07 Aug Home Birth Caesarean – A Supported Birth Experience
Birthing Willow Hope: A Home Birth Caesarean Birth Story
Before you go ahead and read this, please be aware that this is a home birth caesarean birth story. It includes mention of miscarriage, home birth transfer, caesarean section and medical complications (i.e. a placental abruption). Additionally, some trauma around breastfeeding support in the hospital system is mentioned. If you feel up for it, keep reading 😉
The first baby!
Just after Christmas, 2012, we were given the best Christmas gift we could have wished for – we were pregnant! Sadly, we had lost a baby earlier in the year. While our miscarriage had taken the innocence out of pregnancy for us, it had also led us to home birth! Despite on and off spotting, a subchorionic hematoma and anxiety, my pregnancy was a blissful, enjoyable and extremely exciting experience! I had a really easy and generally complaint free pregnancy! Regular visits with a chiropractor, herbalist and acupuncturist, as well as biweekly yoga and a fantastic support system, really helped!
A placental abruption
At 35+5 weeks pregnant, after swimming 2km on my first day of maternity leave, I began feeling ill and started getting tightenings every 10 minutes. These continued until 36 weeks, when the tightenings became more regular and frequent. My mucous plug came away and I noticed our baby had changed position. I went to acupuncture to try to ‘keep baby in’, relaxed and spent as much time horizontal as possible! During this time, my husband washed baby clothes while I wrote out my birth plan and watched birth videos (bliss!).
At 36+3 weeks I woke at 2am to a gush of bright red, dripping blood and clots. I noticed I couldn’t feel our baby moving! My midwife encouraged me to listen to my body and intuition, and I decided we should head to hospital. The drive into hospital felt like forever! I stayed horizontal while trying to get our baby to move and trying not to panic.
From a planned home birth to a home birth caesarean
By 3am a CTG monitor confirmed that baby was still ok; What a relief! Our baby really hated that monitor though! Just as I was taking the monitor off the OB walked in. Within a minute of beginning an U/S the OB turned very pale and his hands began shaking. He explained that the placenta was coming away to which I asked ‘So, I’m having a placental abruption?’, He seemed shocked I knew what that was! Nevertheless, he said yes, that my placenta had come away and was sitting between my cervix and the baby’s head. He was concerned that it could possibly be vasa previa and that we needed to get baby out asap. He made sure to say, “If you’d tried to have this baby at home your baby would be dead!” (Thanks very much…this language is actually why I avoided the hospital in the first place!).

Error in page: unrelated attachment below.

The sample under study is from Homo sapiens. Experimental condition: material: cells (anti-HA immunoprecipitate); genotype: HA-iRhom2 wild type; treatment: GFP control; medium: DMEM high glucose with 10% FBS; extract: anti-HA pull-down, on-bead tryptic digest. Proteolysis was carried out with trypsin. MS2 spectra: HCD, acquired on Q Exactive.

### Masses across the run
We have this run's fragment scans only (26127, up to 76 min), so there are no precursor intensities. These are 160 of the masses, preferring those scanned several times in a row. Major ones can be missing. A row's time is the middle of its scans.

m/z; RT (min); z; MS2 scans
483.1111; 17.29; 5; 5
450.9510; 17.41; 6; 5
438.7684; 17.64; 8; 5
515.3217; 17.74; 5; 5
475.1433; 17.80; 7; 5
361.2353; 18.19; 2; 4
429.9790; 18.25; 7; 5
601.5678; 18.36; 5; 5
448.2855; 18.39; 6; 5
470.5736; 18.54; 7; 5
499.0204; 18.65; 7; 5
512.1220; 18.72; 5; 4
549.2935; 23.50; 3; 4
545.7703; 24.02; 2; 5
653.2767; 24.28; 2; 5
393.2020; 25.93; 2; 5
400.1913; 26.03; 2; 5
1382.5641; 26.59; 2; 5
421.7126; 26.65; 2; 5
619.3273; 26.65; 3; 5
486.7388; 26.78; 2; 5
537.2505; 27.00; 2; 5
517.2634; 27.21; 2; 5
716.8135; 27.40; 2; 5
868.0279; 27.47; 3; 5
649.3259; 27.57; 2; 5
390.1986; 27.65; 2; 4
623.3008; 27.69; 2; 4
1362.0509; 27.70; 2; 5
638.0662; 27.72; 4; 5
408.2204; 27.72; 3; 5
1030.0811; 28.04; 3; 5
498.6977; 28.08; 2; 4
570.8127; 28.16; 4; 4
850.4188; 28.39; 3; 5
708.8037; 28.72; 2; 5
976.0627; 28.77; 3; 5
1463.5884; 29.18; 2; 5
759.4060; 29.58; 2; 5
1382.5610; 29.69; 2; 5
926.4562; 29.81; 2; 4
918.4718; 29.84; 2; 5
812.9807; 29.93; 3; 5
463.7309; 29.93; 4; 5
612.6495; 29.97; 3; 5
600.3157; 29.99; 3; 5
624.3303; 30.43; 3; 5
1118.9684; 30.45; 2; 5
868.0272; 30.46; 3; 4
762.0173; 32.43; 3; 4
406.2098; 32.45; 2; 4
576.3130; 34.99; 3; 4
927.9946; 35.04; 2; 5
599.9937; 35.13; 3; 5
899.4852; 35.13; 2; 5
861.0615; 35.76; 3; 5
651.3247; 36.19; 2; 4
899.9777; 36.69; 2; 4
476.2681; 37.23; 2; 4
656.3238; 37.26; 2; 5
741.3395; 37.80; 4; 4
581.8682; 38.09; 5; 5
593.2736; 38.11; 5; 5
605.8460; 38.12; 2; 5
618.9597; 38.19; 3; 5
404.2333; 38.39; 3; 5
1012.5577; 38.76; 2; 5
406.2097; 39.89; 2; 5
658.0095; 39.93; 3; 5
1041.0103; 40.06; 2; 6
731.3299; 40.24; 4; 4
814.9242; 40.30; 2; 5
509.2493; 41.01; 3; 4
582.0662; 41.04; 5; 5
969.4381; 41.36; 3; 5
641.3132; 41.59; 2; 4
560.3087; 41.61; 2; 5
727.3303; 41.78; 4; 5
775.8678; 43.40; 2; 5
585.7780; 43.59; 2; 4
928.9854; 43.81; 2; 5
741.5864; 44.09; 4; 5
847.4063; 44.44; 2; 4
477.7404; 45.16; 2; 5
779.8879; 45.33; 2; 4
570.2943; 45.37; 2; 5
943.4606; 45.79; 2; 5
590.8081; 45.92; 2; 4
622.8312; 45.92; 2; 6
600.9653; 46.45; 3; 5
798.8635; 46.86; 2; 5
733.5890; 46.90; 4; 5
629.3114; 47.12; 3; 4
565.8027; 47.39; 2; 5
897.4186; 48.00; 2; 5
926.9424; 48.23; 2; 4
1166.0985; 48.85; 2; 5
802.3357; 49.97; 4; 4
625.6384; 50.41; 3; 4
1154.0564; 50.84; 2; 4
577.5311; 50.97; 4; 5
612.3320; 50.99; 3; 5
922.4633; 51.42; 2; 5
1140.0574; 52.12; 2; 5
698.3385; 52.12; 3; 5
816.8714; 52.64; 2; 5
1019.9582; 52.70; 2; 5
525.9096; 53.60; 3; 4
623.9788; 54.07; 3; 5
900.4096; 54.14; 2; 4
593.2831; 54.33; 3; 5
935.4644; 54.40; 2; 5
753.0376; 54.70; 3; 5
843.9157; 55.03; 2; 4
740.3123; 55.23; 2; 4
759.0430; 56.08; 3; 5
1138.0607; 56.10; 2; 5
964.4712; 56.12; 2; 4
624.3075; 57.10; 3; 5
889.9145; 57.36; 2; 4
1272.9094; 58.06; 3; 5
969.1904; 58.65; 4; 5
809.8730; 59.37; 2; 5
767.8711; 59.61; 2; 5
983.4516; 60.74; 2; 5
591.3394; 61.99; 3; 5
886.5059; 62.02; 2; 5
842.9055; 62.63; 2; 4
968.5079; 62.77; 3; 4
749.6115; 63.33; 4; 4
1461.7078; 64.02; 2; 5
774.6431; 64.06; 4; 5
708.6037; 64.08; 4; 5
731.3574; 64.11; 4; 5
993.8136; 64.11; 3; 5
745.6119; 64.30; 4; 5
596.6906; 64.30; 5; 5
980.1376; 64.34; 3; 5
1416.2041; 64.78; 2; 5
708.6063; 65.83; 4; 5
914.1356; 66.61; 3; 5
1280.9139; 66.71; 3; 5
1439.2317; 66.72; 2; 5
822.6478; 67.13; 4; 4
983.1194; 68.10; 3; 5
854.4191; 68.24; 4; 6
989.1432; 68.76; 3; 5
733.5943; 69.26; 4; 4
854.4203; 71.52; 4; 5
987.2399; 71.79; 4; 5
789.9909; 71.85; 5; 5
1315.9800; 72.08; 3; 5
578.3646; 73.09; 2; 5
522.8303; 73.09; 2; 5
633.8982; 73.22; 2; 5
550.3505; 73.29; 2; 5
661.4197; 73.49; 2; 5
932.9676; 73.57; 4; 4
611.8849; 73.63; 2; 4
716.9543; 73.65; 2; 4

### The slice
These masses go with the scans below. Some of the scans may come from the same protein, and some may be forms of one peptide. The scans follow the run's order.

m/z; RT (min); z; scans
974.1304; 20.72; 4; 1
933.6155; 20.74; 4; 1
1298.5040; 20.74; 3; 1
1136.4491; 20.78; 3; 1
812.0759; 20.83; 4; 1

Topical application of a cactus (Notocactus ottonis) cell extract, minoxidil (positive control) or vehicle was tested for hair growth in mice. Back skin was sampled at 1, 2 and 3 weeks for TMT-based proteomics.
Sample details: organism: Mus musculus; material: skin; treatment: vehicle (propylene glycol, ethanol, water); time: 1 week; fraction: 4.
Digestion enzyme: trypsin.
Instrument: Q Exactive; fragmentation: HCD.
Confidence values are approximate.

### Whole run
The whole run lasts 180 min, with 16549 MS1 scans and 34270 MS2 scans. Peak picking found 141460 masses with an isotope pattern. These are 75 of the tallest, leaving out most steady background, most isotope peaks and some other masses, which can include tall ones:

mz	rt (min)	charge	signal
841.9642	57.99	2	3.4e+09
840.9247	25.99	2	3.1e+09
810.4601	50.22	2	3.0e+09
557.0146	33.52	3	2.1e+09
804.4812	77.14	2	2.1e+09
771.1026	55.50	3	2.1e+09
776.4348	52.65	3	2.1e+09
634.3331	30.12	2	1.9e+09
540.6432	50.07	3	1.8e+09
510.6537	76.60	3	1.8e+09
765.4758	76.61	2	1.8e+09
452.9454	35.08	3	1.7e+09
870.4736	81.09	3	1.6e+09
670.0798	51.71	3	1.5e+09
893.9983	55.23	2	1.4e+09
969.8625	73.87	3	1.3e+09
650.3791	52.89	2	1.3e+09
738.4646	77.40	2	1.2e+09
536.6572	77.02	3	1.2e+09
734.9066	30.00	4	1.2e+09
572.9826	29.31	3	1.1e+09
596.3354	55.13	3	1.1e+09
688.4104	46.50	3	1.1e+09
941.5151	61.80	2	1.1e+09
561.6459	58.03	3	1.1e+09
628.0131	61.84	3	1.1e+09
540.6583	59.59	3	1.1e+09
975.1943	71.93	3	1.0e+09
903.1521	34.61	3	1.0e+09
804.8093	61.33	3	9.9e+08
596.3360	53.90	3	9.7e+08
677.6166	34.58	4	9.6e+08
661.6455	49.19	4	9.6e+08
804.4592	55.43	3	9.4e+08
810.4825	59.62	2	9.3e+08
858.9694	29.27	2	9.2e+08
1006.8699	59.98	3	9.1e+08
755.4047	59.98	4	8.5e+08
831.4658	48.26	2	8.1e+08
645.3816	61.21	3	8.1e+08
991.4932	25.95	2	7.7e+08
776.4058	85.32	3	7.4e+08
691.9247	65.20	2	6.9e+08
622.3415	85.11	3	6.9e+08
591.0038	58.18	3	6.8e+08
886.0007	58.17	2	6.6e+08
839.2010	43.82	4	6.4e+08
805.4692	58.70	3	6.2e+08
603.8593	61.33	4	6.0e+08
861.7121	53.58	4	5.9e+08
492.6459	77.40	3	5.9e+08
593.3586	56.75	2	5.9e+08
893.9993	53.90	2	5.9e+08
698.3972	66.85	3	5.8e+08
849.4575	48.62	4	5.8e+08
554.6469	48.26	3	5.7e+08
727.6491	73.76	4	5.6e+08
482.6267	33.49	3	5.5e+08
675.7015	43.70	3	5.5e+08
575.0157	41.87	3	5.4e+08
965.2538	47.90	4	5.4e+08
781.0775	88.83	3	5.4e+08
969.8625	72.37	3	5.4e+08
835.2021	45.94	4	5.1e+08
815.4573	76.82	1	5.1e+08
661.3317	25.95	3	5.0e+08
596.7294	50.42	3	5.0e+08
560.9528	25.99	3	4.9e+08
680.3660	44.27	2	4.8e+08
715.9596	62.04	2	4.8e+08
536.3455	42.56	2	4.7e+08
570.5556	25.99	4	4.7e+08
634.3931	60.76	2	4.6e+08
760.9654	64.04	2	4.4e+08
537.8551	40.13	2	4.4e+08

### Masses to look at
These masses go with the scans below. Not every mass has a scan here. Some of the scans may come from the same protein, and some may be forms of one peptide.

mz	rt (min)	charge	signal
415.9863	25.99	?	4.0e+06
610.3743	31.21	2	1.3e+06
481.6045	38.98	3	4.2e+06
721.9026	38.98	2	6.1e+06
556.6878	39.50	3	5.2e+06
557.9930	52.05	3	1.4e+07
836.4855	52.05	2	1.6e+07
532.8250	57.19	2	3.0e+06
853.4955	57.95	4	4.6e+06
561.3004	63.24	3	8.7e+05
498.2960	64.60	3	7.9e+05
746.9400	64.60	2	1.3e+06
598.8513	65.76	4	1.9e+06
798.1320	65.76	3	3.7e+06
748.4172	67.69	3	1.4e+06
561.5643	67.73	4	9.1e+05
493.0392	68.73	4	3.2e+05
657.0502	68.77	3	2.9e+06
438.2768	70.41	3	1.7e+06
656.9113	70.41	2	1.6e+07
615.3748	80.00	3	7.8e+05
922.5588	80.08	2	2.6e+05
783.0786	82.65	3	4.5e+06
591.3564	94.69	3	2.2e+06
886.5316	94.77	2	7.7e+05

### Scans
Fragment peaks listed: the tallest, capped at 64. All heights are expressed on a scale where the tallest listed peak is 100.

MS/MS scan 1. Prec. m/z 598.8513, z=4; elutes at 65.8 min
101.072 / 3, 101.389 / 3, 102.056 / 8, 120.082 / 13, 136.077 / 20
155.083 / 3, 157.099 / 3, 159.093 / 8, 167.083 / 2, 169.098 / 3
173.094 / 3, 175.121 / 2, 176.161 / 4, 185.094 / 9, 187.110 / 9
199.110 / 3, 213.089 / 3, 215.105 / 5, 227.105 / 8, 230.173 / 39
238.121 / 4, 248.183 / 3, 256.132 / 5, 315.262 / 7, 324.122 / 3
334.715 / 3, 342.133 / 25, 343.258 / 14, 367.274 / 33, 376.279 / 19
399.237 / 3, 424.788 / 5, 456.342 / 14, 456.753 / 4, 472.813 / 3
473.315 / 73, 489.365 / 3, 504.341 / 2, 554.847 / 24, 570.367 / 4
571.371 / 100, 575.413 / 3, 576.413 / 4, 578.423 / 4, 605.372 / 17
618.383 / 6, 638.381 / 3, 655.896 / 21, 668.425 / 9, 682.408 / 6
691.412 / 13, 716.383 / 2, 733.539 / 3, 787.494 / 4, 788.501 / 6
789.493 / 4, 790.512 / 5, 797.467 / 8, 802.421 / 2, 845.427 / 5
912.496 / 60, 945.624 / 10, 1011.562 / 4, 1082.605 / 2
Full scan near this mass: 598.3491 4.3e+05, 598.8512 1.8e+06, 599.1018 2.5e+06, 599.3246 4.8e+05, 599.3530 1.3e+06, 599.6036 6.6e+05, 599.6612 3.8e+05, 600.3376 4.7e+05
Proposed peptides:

While the midwife prepped me for surgery (stupid stockings!) the OB arranged for an anaesthetist and four (four!?!) OB’s. I rang my midwife who was on her way, and rang my mum. Then I explained to the midwife what we wanted for our baby before signing the consent forms. I then cried! With relief that the baby was ok and fear that it might not be. I also cried for the birth we’d lost, the birth I couldn’t give my baby, my husband or myself. I’d looked forward to labour and birth my entire pregnancy! Our dream birth was ripped away very quickly; I felt like we were trapped in a bit of a whirlwind.
Birthing Willow Hope: A Home Birth Caesarean Birth
By the time we were wheeled into theatre my tightenings were 1.5 minutes apart and around 40 seconds long. My body knew that this baby had to be born, and quickly! My husband met me in theatre all gowned up (although his feet didn’t fit in the shoe covers, haha). I introduced myself to the parade of people that would witness our daughter’s birth: four OB’s, an anaesthetist, a student OB, two nurses and a midwife. The spinal was inserted while hugging a nurse, and I used my birth breathing which surprisingly worked a treat!
My husband held my hand while I lay on the table and questioned the anaesthetist about every little thing. He talked me through the procedure beautifully! My husband reflects on this time as quite bizarre…The OB’s were having an everyday discussion yet they were performing an operation! It made it clear just how ‘normal’ this surgery was in their eyes. At some stage during the operation the student OB fainted – cue a discussion about how all the other OB’s carried snakes (the lolly kind) in their car to eat during early morning starts.
I’d asked to be able to see my baby born; This wish the theatre staff wouldn’t allow. However, I felt when my baby was taken from my body and I told my husband, “Hope’s just been born!” (Hope was our baby’s nickname). They held our baby girl over the screen while cutting her cord. ‘Hope’ cried and my husband exclaimed, “It’s a little girl!” to which I replied, “I know, I’ve been telling you that for the last 8 months!” They weighed and measured her (despite agreeing to IMMEDIATE skin-to-skin). She was wrapped in a blanket and handed to my husband who brought her to me. I was shaking and got frustrated I couldn’t stop the shaking to unwrap my baby.